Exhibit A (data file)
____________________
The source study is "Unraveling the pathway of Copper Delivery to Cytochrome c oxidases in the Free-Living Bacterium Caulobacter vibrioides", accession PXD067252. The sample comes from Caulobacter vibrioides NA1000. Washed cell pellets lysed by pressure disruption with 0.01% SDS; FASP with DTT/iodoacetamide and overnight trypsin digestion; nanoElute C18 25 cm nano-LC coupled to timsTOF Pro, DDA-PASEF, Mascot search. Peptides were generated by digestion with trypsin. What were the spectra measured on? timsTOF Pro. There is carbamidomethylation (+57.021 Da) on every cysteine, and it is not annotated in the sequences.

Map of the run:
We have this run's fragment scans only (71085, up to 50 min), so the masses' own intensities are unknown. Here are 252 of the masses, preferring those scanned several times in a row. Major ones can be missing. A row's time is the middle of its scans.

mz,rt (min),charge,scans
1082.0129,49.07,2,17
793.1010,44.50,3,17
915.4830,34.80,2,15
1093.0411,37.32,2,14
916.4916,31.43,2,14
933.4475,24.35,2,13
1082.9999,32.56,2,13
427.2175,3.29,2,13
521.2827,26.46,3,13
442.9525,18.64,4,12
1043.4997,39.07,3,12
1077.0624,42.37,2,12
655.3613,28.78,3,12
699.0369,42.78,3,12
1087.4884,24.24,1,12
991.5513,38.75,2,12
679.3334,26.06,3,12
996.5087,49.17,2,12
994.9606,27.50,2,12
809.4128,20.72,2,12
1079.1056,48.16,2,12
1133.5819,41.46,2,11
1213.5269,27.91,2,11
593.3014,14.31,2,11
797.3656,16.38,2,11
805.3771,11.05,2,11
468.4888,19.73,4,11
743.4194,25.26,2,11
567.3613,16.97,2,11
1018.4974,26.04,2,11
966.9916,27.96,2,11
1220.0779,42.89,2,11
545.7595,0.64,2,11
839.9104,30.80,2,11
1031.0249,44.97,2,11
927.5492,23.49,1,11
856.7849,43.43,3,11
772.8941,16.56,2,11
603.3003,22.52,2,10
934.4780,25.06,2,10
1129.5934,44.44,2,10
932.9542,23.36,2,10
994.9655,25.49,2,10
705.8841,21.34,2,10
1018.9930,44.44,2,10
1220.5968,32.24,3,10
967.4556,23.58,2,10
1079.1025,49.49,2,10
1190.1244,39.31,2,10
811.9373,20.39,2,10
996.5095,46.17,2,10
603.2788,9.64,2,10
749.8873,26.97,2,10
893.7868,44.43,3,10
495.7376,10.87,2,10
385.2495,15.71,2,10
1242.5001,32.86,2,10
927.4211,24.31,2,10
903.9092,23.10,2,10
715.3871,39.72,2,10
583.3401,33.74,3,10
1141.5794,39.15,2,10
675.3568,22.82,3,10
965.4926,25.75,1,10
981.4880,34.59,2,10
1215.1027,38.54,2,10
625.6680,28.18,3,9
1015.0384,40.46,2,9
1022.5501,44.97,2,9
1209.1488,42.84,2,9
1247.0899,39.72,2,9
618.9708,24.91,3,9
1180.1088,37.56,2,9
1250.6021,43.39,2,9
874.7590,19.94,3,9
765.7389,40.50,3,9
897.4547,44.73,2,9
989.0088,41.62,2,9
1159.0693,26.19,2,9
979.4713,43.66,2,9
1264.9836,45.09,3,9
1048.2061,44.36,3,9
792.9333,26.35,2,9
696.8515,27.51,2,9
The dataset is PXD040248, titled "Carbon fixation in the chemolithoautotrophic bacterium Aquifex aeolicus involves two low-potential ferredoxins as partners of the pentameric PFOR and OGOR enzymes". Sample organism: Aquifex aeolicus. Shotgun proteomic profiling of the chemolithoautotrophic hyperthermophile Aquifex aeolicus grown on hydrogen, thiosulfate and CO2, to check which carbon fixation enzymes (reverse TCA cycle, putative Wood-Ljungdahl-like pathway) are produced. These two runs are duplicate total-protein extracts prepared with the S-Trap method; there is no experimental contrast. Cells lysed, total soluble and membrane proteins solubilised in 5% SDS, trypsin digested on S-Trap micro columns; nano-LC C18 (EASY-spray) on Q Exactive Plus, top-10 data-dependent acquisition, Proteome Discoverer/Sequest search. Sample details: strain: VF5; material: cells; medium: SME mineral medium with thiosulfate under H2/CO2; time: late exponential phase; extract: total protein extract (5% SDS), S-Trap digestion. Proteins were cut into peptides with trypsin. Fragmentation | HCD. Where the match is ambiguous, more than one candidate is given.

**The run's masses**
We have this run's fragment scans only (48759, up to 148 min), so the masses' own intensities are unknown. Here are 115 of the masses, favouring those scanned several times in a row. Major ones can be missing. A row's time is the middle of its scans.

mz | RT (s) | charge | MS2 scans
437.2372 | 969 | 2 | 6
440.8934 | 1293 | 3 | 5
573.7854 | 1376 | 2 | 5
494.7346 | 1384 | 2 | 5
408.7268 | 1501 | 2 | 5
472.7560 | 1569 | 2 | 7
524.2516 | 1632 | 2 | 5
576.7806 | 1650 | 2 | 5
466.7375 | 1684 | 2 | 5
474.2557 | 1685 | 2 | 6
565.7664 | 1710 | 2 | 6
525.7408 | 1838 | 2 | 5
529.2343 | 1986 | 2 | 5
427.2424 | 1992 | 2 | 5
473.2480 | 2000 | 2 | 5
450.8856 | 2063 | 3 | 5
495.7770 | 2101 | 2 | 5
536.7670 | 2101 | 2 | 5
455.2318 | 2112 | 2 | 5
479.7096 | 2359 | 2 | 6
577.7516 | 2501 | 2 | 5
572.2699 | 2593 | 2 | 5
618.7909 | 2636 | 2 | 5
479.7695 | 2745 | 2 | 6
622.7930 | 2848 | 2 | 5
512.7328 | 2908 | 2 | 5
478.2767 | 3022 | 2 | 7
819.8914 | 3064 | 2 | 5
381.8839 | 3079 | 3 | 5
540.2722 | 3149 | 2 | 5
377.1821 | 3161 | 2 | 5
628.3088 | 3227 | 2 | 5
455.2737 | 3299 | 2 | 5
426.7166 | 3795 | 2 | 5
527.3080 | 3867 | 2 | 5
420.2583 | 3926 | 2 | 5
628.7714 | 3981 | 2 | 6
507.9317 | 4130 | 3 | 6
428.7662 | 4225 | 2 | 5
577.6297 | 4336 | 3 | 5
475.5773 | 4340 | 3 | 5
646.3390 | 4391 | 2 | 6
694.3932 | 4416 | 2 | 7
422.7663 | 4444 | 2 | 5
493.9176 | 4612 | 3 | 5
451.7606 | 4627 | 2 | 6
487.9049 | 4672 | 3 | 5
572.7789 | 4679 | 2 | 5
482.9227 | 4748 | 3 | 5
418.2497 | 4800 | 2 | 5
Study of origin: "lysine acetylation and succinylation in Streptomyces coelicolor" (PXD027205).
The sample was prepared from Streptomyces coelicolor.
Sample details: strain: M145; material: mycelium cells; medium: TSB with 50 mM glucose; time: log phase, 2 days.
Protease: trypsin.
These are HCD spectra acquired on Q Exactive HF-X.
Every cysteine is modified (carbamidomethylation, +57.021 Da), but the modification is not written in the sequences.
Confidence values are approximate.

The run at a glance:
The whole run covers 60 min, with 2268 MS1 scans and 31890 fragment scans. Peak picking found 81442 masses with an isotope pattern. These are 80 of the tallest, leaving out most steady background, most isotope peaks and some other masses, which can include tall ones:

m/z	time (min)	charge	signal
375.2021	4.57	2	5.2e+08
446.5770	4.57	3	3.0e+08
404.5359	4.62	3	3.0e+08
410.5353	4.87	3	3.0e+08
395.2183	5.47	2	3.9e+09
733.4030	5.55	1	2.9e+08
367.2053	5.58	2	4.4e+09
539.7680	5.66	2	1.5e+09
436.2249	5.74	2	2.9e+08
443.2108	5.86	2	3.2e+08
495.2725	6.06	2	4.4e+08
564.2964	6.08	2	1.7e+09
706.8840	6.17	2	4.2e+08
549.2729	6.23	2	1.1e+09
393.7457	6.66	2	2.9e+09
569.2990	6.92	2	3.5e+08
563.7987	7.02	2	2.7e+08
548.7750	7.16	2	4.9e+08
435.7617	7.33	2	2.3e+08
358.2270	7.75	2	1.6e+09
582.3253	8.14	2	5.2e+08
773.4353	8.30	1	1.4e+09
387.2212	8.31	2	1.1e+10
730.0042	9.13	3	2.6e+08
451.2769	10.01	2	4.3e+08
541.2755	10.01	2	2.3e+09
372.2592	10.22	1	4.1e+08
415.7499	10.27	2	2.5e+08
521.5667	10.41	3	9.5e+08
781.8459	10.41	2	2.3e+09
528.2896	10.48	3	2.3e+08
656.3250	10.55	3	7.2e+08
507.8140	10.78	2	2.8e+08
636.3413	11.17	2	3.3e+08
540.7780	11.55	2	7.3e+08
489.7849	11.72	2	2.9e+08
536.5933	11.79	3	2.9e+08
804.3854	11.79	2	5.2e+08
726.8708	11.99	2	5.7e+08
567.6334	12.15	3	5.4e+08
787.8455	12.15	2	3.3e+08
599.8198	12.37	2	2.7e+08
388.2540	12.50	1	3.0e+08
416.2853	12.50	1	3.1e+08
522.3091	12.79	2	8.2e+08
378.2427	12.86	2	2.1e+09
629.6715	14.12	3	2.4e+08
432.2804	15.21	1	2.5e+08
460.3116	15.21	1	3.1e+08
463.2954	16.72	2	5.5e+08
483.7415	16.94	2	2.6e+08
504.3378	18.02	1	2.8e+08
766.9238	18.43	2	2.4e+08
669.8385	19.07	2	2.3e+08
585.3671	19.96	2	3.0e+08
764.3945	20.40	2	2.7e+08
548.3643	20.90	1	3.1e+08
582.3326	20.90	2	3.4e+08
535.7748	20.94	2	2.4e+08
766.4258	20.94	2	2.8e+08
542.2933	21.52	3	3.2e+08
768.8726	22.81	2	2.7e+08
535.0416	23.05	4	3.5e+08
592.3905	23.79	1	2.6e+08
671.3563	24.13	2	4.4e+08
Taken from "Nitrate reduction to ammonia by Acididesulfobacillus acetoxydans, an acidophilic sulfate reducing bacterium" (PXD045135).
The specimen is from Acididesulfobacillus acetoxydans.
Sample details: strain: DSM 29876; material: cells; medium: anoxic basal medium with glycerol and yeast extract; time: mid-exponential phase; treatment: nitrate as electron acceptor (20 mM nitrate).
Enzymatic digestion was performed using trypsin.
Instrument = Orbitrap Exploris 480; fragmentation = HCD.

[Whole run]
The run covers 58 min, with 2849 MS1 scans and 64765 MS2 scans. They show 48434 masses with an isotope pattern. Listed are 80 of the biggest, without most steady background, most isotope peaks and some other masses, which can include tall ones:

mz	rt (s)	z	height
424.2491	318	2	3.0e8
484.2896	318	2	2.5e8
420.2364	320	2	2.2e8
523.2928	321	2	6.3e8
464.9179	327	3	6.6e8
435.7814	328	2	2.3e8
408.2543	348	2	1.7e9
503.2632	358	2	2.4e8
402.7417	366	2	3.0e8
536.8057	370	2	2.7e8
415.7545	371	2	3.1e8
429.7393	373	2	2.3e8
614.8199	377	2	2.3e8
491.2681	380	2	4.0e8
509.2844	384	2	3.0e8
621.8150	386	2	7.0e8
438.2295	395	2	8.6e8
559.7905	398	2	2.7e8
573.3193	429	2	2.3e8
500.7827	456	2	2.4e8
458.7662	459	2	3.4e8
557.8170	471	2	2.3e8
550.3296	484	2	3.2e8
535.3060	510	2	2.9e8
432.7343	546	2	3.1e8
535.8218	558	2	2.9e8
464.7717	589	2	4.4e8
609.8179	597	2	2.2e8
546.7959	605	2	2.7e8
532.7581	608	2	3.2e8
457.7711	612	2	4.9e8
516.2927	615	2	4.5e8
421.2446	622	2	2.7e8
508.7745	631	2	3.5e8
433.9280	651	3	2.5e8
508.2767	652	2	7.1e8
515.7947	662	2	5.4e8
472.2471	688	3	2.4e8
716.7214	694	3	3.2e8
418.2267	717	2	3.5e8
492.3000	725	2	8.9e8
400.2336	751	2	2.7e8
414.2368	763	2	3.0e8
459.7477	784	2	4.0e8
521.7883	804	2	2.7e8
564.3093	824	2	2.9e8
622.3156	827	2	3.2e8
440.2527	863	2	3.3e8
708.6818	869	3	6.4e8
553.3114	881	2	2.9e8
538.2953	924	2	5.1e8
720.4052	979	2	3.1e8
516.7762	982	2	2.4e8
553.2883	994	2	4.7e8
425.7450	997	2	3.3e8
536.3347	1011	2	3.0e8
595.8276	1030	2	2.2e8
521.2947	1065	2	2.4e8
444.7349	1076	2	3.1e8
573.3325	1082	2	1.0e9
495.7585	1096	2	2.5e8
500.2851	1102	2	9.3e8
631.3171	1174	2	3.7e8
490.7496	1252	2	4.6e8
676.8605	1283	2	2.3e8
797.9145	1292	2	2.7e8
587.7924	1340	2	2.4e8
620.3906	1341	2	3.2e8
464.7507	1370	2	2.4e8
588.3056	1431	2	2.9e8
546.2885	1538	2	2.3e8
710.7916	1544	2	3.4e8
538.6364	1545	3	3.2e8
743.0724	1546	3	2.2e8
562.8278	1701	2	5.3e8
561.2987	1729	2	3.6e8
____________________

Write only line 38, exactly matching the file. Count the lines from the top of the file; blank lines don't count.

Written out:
839.9104,30.80,2,11